1. Put your cards on the table
Communicate your business goals as they relate to your vendors. If you are striving to grow your catering business, the suppliers you choose should be on board with your vision. Give your vendors specific examples of your staff delivering exemplary service to your customers. They need to know you expect the same from them.
2. Get it all in writing
Document the agreed upon terms and conditions including delivery schedules and procedures, pricing policies, product quality expectations, communication methods, payment terms, ordering procedures, and backup plans.
3. Schedule update meetings
Pre-schedule periodic meetings to discuss progress, issues, and concerns. Update and document any revisions to the original agreement.
4. Communicate your perceptions
Be direct. If any of your expectations are not being met, let the vendor know. We all have had the frustrating experience of losing a customer, only to discover the reason(s) later. Our immediate thought is, “I wish they had let me know so that we could have corrected the issue.” Your vendors feel the same way. If there is a problem, tell them. There may be an easy solution.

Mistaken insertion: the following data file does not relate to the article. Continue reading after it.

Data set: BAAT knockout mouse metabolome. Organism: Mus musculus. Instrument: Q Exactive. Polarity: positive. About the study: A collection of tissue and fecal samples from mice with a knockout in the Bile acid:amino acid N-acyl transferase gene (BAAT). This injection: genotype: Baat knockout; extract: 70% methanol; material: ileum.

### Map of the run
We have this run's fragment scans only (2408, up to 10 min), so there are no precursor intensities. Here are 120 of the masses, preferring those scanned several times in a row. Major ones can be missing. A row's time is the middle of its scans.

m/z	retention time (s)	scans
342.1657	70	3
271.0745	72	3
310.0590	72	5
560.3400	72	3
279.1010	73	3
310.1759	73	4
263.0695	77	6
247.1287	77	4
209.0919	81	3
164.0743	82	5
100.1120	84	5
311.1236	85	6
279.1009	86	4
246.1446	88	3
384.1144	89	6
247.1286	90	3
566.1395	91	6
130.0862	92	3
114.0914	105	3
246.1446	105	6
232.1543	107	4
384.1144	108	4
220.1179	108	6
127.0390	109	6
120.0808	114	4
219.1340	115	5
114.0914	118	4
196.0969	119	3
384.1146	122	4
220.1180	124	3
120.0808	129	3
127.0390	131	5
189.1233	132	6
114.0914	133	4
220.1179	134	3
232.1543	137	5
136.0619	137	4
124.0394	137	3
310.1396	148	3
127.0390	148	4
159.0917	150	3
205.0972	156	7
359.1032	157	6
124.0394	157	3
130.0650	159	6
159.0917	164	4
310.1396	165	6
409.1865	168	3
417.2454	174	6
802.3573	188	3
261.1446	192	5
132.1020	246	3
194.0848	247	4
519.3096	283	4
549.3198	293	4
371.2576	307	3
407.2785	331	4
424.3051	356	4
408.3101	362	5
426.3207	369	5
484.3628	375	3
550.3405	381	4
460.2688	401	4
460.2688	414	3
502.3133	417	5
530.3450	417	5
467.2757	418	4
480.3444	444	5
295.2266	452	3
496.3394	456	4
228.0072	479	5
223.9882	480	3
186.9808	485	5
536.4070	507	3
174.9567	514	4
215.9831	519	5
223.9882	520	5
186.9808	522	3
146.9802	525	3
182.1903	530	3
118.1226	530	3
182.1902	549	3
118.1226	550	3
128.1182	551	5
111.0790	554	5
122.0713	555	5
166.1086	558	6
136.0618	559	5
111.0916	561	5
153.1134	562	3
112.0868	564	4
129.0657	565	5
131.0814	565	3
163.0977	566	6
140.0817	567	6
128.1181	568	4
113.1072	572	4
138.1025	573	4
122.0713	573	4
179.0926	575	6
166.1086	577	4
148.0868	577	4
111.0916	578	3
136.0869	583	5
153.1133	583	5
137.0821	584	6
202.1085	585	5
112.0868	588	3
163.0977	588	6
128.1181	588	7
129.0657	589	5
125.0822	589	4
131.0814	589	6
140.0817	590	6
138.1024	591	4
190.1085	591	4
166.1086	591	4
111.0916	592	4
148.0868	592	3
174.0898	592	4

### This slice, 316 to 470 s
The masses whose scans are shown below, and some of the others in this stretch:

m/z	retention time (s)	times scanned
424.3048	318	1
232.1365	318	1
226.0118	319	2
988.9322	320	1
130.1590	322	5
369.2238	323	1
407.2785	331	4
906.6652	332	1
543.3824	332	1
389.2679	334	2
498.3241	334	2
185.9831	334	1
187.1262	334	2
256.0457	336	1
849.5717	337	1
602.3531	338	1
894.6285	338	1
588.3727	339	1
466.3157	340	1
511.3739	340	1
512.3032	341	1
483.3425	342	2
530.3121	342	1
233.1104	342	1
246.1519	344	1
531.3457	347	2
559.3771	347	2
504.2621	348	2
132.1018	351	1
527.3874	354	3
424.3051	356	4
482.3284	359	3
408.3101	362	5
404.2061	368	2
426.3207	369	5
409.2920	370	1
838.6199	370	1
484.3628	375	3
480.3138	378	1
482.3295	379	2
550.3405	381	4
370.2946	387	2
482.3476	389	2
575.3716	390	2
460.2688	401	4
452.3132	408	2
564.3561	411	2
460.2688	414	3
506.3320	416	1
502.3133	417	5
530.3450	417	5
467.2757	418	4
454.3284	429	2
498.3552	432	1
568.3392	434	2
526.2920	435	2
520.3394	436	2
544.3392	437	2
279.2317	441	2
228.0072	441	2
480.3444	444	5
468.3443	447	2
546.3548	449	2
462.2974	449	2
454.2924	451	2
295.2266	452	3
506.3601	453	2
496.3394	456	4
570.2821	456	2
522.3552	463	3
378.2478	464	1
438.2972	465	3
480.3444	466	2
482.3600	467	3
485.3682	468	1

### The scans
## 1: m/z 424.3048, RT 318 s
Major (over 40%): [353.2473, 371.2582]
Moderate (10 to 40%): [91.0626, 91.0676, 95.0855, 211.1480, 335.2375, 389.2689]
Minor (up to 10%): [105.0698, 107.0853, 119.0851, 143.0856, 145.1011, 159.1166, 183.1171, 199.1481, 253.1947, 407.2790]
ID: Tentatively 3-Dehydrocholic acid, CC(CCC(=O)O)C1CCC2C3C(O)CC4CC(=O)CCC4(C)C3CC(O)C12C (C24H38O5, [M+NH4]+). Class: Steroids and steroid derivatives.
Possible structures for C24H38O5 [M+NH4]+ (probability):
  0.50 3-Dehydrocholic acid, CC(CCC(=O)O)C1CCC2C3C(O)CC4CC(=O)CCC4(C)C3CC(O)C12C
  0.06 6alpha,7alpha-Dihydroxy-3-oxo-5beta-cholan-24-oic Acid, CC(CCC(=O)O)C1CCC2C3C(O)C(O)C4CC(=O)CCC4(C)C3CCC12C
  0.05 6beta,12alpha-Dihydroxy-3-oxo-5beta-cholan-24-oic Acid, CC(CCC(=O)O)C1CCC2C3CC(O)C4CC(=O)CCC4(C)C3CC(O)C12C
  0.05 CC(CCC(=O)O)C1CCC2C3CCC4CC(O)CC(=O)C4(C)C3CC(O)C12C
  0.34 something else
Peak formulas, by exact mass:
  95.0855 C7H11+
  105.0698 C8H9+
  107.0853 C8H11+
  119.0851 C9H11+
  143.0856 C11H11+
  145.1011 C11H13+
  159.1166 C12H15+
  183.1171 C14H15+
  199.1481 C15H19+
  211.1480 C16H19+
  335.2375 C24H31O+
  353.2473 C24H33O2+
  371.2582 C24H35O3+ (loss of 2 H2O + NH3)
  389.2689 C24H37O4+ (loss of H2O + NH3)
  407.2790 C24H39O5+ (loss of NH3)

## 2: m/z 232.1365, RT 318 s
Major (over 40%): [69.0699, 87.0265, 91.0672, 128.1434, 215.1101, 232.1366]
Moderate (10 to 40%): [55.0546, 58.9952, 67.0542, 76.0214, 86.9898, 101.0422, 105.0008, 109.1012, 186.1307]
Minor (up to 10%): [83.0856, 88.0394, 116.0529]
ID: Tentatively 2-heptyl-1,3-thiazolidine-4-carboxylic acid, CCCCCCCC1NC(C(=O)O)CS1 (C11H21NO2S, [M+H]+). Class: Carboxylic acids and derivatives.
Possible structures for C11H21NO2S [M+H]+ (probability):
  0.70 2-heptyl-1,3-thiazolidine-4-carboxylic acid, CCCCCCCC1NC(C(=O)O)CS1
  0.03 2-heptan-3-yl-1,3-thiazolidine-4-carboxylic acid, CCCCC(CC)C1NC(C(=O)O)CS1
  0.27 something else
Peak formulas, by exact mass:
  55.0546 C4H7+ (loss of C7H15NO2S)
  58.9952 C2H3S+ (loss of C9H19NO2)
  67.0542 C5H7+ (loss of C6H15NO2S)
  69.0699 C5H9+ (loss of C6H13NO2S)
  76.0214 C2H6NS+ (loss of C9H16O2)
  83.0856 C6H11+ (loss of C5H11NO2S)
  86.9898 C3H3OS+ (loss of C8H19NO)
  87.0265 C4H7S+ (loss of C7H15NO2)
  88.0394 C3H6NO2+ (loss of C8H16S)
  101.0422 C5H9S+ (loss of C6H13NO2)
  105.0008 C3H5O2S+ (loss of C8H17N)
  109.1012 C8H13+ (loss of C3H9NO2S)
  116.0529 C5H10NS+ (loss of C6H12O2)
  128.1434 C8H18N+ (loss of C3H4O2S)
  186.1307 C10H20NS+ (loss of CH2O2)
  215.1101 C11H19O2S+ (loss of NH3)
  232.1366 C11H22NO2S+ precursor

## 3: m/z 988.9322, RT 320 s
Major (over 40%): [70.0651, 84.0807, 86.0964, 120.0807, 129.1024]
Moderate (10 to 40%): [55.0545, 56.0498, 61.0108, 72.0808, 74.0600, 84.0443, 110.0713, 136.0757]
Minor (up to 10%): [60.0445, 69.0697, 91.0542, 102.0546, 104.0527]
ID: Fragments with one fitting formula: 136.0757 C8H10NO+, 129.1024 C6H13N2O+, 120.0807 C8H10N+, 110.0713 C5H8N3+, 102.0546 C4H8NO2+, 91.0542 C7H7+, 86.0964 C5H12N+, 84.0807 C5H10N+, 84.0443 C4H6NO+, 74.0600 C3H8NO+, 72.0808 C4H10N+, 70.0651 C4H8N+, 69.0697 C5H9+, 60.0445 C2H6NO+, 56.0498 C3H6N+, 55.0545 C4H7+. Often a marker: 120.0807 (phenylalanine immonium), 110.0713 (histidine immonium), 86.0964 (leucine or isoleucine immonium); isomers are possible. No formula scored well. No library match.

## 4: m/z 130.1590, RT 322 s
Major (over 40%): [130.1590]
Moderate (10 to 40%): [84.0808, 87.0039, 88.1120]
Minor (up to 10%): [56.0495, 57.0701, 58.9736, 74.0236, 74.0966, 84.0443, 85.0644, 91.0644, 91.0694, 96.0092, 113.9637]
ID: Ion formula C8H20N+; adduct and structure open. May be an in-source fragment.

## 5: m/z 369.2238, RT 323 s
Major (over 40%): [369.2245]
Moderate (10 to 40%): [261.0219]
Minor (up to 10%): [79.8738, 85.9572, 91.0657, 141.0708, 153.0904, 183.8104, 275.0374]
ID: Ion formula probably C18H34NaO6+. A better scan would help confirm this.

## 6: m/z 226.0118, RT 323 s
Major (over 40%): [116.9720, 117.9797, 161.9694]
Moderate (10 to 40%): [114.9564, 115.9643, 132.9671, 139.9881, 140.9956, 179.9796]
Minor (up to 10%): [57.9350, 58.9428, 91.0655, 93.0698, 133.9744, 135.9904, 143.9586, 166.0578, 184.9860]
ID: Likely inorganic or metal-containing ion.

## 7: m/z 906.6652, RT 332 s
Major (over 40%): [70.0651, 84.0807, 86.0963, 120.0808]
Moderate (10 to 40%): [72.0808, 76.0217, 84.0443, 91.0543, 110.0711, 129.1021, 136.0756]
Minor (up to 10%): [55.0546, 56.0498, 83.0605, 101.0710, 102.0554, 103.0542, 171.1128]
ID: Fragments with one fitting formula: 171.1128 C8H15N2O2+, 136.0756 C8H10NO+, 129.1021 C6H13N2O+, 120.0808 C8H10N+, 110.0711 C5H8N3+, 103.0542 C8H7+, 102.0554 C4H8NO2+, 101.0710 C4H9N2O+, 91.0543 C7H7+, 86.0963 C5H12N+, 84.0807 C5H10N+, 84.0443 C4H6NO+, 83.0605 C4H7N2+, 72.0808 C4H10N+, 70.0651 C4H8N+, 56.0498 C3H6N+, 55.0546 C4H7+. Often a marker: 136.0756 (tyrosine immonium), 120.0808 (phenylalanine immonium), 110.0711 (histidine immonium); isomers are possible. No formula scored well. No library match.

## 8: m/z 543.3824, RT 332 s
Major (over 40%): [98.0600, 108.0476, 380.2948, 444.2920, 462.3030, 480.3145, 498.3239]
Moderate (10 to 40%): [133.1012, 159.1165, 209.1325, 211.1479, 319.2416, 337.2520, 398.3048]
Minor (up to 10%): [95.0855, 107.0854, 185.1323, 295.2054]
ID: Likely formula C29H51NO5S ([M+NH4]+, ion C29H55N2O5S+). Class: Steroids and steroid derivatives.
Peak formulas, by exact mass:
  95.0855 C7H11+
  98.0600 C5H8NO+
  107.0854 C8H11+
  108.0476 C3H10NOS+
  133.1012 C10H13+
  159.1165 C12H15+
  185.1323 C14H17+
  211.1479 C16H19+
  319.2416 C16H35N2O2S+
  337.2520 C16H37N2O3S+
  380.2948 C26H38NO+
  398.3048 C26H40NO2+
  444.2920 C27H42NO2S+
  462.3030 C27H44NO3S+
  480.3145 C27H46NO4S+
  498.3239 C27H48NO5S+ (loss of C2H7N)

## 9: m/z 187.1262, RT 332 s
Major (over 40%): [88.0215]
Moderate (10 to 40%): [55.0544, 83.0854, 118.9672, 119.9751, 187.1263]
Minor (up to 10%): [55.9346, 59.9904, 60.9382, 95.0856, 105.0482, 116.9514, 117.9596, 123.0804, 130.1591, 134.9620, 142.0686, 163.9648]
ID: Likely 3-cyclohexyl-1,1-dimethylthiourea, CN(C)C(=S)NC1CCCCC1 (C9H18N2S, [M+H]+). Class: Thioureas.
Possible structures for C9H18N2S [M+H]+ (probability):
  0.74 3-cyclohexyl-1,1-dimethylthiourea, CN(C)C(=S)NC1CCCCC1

5. Respect their guidelines
Place your orders on time. Meet the minimums. When they make a delivery, check it in promptly. Clearly, there are occasions when your vendor needs to be flexible, as you are with your customers. Just remember that they have ordering deadlines as well.
6. Be reasonable
Miscommunications, unforeseen circumstances, and mistakes are inevitable. Consider how some of your catering customers respond when they are affected by these situations. React to your vendors in the manner in which you appreciate being treated.
7. Demonstrate loyalty
If it isn’t broken, don’t try to fix it. When a vendor has worked hard and done a good job servicing your business, stay with them. When you are loyal to your vendor, especially after a mishap, they will inevitably return the goodwill.
8. Pay your bills on time
Paying your invoices on time is important. However, if circumstances necessitate a late payment, let them know as soon as possible. Your vendor will appreciate the information, as it may affect their financial obligations as well.